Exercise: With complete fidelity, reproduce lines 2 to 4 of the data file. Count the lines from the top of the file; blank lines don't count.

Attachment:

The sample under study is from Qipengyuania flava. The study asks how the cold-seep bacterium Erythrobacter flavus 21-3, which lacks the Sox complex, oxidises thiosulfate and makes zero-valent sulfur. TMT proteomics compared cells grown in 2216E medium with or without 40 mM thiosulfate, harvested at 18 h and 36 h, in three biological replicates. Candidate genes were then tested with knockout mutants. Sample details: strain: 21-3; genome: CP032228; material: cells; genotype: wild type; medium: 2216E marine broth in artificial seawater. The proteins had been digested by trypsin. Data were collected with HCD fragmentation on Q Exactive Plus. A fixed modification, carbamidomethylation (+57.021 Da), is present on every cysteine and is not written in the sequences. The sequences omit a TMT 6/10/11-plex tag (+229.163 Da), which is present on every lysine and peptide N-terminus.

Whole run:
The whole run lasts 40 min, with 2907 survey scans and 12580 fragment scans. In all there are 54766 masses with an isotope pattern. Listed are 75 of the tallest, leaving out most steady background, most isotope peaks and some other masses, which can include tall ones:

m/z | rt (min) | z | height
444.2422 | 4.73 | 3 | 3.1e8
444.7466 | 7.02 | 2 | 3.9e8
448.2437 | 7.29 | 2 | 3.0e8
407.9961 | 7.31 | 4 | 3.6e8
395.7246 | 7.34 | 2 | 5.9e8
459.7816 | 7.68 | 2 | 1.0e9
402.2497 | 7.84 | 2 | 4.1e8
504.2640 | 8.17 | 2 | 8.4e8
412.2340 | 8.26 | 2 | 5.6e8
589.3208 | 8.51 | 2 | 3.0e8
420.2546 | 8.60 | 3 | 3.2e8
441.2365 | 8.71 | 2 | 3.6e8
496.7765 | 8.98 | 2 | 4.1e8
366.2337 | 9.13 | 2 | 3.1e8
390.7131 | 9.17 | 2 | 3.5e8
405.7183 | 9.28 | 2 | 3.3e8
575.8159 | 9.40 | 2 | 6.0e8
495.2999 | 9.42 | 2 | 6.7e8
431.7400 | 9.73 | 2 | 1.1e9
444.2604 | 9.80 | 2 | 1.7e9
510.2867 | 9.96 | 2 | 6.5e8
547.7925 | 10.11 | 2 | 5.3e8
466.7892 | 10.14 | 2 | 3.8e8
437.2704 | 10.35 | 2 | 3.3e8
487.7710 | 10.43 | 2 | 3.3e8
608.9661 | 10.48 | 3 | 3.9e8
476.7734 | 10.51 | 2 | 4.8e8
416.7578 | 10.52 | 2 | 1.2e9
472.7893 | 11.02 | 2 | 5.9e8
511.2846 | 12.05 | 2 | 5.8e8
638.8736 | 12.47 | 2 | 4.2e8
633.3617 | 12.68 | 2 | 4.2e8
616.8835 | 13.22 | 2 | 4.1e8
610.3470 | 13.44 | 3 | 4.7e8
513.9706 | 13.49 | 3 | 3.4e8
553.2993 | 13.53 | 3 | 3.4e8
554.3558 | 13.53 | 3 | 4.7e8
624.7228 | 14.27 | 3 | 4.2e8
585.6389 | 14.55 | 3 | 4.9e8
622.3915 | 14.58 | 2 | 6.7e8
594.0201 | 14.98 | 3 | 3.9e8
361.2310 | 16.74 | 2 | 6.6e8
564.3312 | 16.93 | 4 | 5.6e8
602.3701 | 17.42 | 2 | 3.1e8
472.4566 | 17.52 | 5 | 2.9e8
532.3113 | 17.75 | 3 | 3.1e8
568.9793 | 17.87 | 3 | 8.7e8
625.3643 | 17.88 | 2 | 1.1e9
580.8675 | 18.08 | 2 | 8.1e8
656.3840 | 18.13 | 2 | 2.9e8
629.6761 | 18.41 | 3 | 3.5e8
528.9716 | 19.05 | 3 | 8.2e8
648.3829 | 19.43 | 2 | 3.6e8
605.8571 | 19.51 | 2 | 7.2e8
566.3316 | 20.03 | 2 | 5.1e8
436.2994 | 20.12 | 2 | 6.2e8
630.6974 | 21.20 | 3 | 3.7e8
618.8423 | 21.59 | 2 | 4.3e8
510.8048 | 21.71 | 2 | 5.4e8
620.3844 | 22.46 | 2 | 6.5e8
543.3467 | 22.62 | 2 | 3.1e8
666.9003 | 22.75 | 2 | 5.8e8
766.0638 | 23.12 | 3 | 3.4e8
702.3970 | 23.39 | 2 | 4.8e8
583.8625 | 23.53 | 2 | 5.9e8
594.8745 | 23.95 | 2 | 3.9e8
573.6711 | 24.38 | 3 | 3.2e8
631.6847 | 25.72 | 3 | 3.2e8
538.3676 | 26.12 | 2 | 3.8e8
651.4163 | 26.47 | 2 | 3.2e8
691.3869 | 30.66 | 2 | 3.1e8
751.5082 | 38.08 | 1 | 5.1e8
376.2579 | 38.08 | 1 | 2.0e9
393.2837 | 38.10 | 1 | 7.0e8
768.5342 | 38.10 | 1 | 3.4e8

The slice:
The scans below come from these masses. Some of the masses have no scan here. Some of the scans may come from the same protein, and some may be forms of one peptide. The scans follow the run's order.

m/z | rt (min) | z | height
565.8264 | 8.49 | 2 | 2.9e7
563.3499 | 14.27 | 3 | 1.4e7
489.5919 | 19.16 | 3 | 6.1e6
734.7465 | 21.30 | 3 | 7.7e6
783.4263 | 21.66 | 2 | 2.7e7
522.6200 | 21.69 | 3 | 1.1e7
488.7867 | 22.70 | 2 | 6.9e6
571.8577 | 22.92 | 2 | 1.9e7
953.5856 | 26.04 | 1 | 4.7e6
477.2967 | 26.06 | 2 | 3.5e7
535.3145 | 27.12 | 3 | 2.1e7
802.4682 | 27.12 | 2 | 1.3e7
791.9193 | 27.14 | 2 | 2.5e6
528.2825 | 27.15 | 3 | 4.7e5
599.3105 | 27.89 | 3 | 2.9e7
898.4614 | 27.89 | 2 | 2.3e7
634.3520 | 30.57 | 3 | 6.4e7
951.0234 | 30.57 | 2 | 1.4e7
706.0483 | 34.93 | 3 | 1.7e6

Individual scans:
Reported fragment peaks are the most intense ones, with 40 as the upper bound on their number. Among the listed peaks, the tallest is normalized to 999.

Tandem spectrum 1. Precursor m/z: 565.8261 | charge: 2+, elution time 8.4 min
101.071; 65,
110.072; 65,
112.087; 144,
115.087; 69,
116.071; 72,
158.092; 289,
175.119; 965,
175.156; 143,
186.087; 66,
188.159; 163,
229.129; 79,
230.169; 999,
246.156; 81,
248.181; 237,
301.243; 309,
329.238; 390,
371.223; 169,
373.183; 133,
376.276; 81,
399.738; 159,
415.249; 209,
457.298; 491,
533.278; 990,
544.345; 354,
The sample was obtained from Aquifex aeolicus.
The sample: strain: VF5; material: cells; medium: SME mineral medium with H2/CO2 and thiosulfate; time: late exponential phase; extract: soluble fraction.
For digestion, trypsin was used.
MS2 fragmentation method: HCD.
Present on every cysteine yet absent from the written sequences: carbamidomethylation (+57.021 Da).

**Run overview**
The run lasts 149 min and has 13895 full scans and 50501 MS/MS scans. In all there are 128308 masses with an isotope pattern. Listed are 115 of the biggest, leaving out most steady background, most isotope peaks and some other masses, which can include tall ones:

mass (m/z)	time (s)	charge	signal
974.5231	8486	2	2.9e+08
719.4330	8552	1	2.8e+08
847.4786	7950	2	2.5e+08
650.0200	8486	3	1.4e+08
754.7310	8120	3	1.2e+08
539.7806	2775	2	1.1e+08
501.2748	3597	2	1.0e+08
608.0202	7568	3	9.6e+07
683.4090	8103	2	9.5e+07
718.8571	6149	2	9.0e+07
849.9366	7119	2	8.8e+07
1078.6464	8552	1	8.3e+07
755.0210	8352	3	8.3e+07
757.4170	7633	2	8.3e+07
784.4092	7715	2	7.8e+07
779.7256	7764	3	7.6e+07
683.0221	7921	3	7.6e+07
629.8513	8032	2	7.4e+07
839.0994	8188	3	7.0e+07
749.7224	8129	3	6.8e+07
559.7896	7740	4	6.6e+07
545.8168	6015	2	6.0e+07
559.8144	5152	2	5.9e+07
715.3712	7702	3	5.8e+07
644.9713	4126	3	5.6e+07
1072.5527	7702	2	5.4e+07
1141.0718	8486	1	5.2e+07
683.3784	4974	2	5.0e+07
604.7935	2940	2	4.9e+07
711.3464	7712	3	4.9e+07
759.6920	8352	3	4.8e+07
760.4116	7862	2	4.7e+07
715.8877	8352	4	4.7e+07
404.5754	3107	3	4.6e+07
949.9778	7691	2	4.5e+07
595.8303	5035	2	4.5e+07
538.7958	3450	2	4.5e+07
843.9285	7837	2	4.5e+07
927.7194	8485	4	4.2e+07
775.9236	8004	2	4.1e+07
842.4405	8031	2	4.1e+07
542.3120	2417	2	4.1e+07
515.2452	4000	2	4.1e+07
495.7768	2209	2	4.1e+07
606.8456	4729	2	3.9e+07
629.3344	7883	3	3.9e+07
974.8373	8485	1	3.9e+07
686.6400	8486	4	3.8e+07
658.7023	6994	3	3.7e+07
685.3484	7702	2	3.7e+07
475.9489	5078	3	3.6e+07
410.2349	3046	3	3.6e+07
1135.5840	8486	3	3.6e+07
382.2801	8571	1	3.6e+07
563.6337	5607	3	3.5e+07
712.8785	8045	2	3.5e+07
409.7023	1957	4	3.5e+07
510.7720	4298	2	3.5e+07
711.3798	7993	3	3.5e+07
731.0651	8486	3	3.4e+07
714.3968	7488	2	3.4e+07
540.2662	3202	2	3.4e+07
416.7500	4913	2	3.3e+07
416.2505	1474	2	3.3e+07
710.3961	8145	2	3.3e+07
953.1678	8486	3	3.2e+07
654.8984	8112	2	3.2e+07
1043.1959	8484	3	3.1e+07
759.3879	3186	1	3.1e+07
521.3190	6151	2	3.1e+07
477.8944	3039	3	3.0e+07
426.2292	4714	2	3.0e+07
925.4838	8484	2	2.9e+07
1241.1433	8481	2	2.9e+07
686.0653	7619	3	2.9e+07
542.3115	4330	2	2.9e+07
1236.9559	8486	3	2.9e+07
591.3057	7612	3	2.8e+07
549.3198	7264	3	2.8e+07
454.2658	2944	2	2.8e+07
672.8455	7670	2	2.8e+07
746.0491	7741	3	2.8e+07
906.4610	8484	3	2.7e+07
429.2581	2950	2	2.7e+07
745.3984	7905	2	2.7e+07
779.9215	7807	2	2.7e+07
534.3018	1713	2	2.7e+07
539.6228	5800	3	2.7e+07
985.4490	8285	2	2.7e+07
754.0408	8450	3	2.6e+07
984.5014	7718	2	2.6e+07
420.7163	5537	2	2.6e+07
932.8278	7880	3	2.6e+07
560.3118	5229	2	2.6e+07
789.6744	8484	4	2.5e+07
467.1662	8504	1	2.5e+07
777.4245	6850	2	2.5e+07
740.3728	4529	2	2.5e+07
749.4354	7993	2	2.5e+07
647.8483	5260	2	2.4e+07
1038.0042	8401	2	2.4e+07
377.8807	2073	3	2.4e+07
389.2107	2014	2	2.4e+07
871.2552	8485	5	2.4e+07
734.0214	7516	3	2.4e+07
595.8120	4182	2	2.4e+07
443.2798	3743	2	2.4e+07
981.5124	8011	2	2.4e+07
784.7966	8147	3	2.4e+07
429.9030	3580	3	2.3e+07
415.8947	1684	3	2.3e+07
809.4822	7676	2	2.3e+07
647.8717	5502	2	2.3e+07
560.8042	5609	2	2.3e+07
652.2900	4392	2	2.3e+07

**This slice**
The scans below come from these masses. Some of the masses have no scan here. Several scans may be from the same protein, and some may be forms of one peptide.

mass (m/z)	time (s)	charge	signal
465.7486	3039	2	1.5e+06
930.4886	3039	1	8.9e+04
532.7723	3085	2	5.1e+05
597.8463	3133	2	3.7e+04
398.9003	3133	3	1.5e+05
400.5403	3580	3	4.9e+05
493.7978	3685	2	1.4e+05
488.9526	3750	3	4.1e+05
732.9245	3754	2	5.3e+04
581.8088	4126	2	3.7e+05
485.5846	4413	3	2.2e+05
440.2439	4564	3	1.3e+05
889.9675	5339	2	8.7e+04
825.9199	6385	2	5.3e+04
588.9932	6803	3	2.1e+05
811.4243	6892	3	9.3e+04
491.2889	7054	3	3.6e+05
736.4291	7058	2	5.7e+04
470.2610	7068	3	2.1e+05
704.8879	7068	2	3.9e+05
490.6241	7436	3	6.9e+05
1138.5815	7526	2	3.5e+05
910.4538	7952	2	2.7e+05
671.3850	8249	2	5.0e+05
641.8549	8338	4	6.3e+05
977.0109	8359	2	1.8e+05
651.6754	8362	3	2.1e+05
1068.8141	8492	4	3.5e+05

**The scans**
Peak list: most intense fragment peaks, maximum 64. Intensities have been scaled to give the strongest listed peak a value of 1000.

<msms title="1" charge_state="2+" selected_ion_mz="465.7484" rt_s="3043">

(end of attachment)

Whole run:
The whole run lasts 40 min, with 2907 survey scans and 12580 fragment scans. In all there are 54766 masses with an isotope pattern. Listed are 75 of the tallest, leaving out most steady background, most isotope peaks and some other masses, which can include tall ones:

m/z | rt (min) | z | height